“This man, called Andrew Waterlow, a D.Phil from Oxford, no less, is himself a classicist, and was the leading light in his year at Oxford. I gather that had the Oxford examiners been in the habit of listing the degrees in order, he would have have been placed head and shoulders ahead of his fellow students. He then went on and completed, within two years, a course for the degree of Doctor of Philosophy, normally a three year course and I understand that his D.Phil dissertation was considered remarkable: something about the influence of ancient Greek democratic thinking on pagan Rome; goes way above my head, I have to say, but then that’s neither here nor there is it? Anyway, he was offered a three year research fellowship at St. Tristan’s College, Oxford, which he turned down, preferring instead to become a classics teacher at the Cumbria Academy, which is where he has been teaching for the last five years. He is rather young for the post of a headmastership, but, by all account is a brilliant teacher and a first rate administrator, so much canlı bahis siteleri so that two years ago, aged only twenty-six, he was named Assistant Master. I understand, academic brilliance apart, that he is an excellent teacher and, most important from our point of view, he is a strict disciplinarian, who is not afraid to wield the cane. I can well understand that such a person is now seeking preferment, and I wonder whether we should not, at least talk to him and see what we think.”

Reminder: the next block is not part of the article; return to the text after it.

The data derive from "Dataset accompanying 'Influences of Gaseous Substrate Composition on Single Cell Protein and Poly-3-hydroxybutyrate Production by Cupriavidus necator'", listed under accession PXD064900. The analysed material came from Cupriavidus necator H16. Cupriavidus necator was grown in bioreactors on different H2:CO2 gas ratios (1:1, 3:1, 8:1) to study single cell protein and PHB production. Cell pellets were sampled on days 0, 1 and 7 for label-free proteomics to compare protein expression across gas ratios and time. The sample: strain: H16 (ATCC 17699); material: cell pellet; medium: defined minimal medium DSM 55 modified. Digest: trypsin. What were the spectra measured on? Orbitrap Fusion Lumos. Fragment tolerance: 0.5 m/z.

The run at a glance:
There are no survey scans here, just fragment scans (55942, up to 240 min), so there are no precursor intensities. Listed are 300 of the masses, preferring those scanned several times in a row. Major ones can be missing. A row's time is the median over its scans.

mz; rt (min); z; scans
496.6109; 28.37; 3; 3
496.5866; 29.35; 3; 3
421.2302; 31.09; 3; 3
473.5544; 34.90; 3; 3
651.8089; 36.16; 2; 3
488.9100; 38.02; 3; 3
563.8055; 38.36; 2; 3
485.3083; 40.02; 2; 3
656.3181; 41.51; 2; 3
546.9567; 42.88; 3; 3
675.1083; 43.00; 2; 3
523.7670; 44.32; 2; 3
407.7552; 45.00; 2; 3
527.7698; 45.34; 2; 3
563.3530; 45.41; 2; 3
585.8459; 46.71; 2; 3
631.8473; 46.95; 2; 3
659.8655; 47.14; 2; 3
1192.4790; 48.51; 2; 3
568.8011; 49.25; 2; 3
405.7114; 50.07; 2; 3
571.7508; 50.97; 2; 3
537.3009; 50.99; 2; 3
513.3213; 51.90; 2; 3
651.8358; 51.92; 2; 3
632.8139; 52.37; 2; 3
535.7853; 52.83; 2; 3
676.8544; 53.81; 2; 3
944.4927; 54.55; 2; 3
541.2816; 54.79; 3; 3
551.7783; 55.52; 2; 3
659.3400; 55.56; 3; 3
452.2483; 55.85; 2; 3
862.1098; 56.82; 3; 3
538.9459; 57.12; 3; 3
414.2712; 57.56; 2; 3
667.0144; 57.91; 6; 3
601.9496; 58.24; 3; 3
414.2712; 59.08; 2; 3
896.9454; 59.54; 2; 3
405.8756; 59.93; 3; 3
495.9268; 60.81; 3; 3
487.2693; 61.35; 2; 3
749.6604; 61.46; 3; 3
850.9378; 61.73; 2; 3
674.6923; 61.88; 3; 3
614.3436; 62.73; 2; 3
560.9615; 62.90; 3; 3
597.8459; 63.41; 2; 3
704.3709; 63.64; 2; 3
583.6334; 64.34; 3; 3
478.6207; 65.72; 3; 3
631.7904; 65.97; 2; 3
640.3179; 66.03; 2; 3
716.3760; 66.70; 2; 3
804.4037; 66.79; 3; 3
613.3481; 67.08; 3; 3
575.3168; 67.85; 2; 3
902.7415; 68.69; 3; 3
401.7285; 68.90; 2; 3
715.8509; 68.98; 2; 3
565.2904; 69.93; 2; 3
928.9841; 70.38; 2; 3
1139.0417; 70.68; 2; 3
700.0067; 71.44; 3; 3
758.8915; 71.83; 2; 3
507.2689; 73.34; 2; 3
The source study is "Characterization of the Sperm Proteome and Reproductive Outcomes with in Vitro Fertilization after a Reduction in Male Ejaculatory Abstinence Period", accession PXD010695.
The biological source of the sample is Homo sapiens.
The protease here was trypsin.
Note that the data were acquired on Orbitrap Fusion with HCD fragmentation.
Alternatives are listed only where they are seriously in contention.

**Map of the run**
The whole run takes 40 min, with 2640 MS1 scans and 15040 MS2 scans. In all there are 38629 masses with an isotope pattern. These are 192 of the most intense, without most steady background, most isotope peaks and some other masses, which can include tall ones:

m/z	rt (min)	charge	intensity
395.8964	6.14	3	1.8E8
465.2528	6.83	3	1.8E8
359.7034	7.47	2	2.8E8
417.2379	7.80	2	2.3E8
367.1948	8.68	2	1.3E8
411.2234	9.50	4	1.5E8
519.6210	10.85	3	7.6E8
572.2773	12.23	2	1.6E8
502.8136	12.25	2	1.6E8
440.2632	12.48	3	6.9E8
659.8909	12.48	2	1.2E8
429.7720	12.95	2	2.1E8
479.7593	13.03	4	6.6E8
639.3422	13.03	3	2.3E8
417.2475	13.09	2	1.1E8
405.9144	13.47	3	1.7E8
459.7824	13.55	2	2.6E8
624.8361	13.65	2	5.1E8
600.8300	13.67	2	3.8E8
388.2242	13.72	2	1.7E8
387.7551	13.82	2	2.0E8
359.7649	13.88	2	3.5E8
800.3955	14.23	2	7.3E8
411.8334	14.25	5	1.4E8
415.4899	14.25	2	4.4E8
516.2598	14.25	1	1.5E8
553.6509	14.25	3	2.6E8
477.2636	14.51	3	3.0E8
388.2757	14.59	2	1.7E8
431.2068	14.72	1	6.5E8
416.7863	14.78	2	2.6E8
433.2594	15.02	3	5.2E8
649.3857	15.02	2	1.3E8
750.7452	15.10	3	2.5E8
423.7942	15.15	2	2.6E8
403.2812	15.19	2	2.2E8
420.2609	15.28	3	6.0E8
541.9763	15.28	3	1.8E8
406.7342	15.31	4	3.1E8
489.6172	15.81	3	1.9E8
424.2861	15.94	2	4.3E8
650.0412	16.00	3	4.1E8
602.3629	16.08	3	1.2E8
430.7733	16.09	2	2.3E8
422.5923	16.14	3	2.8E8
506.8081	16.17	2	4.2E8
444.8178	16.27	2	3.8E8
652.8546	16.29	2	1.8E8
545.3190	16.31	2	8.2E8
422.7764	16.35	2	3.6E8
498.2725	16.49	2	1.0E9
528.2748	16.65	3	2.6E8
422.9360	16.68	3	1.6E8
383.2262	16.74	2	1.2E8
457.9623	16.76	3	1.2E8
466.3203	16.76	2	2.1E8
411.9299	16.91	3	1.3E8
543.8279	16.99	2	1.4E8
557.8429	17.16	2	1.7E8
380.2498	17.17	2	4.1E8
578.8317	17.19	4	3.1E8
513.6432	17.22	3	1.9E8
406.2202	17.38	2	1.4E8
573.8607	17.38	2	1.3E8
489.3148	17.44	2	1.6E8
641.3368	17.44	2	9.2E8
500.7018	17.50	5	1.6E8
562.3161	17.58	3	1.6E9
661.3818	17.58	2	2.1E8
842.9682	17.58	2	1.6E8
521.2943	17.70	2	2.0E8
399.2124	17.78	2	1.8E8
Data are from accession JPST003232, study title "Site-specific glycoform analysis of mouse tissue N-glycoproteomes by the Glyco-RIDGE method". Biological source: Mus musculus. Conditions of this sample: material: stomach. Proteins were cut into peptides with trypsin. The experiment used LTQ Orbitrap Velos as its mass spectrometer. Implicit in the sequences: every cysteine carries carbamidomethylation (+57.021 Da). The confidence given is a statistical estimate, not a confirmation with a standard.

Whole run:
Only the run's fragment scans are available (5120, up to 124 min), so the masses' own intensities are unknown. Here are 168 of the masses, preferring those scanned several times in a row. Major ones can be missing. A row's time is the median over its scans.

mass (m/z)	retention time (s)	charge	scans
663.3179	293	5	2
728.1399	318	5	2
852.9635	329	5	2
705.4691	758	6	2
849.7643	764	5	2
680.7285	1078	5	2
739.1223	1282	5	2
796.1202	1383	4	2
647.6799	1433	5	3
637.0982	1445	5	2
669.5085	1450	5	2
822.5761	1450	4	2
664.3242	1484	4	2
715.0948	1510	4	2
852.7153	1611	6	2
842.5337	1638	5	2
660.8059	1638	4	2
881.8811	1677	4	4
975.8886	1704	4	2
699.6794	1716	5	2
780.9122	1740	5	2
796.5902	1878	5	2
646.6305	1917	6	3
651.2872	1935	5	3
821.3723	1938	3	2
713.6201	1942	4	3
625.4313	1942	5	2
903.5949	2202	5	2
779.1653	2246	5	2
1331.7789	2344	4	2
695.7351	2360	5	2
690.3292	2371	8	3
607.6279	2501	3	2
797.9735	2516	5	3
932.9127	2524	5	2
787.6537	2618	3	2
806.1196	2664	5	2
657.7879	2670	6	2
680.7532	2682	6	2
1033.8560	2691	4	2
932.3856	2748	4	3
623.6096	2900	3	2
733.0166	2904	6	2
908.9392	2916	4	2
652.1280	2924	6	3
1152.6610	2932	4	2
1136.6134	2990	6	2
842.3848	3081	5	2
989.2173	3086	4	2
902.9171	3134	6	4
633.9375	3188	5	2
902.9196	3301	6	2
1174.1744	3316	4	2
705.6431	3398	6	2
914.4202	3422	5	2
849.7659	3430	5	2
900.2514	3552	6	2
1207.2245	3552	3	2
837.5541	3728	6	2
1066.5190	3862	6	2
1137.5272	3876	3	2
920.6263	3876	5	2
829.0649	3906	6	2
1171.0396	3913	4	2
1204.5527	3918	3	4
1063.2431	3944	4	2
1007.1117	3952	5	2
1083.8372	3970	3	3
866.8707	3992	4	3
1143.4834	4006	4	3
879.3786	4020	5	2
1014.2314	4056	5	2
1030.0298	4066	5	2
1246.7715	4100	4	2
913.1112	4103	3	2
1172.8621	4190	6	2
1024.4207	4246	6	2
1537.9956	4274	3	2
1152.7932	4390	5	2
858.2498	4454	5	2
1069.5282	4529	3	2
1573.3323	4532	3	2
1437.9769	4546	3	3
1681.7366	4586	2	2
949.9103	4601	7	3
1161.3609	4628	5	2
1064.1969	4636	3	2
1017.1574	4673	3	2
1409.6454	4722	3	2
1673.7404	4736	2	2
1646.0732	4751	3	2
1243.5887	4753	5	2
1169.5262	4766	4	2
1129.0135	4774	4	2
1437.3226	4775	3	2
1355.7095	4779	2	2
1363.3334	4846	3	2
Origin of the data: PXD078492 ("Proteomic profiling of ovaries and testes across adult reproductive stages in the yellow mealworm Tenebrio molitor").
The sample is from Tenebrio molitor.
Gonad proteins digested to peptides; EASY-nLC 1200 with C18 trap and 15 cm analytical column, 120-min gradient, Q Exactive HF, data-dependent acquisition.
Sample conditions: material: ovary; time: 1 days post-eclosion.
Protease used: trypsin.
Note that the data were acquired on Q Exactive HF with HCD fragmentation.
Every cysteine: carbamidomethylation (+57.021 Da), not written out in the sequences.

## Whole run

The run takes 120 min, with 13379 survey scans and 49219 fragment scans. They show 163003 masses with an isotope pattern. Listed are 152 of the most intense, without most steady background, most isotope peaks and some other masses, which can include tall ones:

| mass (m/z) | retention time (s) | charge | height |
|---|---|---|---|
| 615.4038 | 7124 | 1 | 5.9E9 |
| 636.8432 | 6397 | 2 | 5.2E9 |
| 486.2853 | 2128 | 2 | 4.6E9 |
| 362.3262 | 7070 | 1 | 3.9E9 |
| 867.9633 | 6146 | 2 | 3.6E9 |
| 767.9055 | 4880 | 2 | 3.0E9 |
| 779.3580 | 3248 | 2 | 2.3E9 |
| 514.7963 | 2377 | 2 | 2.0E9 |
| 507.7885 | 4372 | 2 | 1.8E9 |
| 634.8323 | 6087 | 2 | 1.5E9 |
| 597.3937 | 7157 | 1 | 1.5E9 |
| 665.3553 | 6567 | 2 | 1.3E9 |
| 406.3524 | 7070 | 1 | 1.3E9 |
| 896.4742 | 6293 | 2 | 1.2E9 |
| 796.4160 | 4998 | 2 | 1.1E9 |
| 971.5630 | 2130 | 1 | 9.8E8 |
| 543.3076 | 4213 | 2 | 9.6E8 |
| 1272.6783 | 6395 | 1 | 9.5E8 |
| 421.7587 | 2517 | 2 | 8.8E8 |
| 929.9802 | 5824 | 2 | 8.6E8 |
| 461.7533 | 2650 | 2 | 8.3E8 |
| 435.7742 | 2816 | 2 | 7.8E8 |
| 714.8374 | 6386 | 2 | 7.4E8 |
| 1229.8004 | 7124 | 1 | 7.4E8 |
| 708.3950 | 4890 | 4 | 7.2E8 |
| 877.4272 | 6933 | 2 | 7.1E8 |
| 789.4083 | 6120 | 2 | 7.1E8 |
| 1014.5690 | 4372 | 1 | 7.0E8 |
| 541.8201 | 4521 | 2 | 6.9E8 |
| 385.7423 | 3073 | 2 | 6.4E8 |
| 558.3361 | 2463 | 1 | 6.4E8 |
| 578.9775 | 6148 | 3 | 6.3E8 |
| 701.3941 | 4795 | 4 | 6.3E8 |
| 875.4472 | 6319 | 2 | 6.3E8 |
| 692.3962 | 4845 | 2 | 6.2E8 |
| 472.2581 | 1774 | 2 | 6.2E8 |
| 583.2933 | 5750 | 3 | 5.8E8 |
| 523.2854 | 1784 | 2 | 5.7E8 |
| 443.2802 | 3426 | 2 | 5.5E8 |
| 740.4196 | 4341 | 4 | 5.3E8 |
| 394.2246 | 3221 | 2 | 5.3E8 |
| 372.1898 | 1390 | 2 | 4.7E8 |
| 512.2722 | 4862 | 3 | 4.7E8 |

Of course, the opportunity to appoint a man who appeared to come with such stellar academic qualifications and five years experience in a similar school to Rigby appealed enormously to the entire Board of Governors and the upshot was that the young man was invited down for a preliminary discussion. The Colonel, of course, led the interview, and explained exactly what the present situation at Rigby was and how the school had been allowed to sink so low.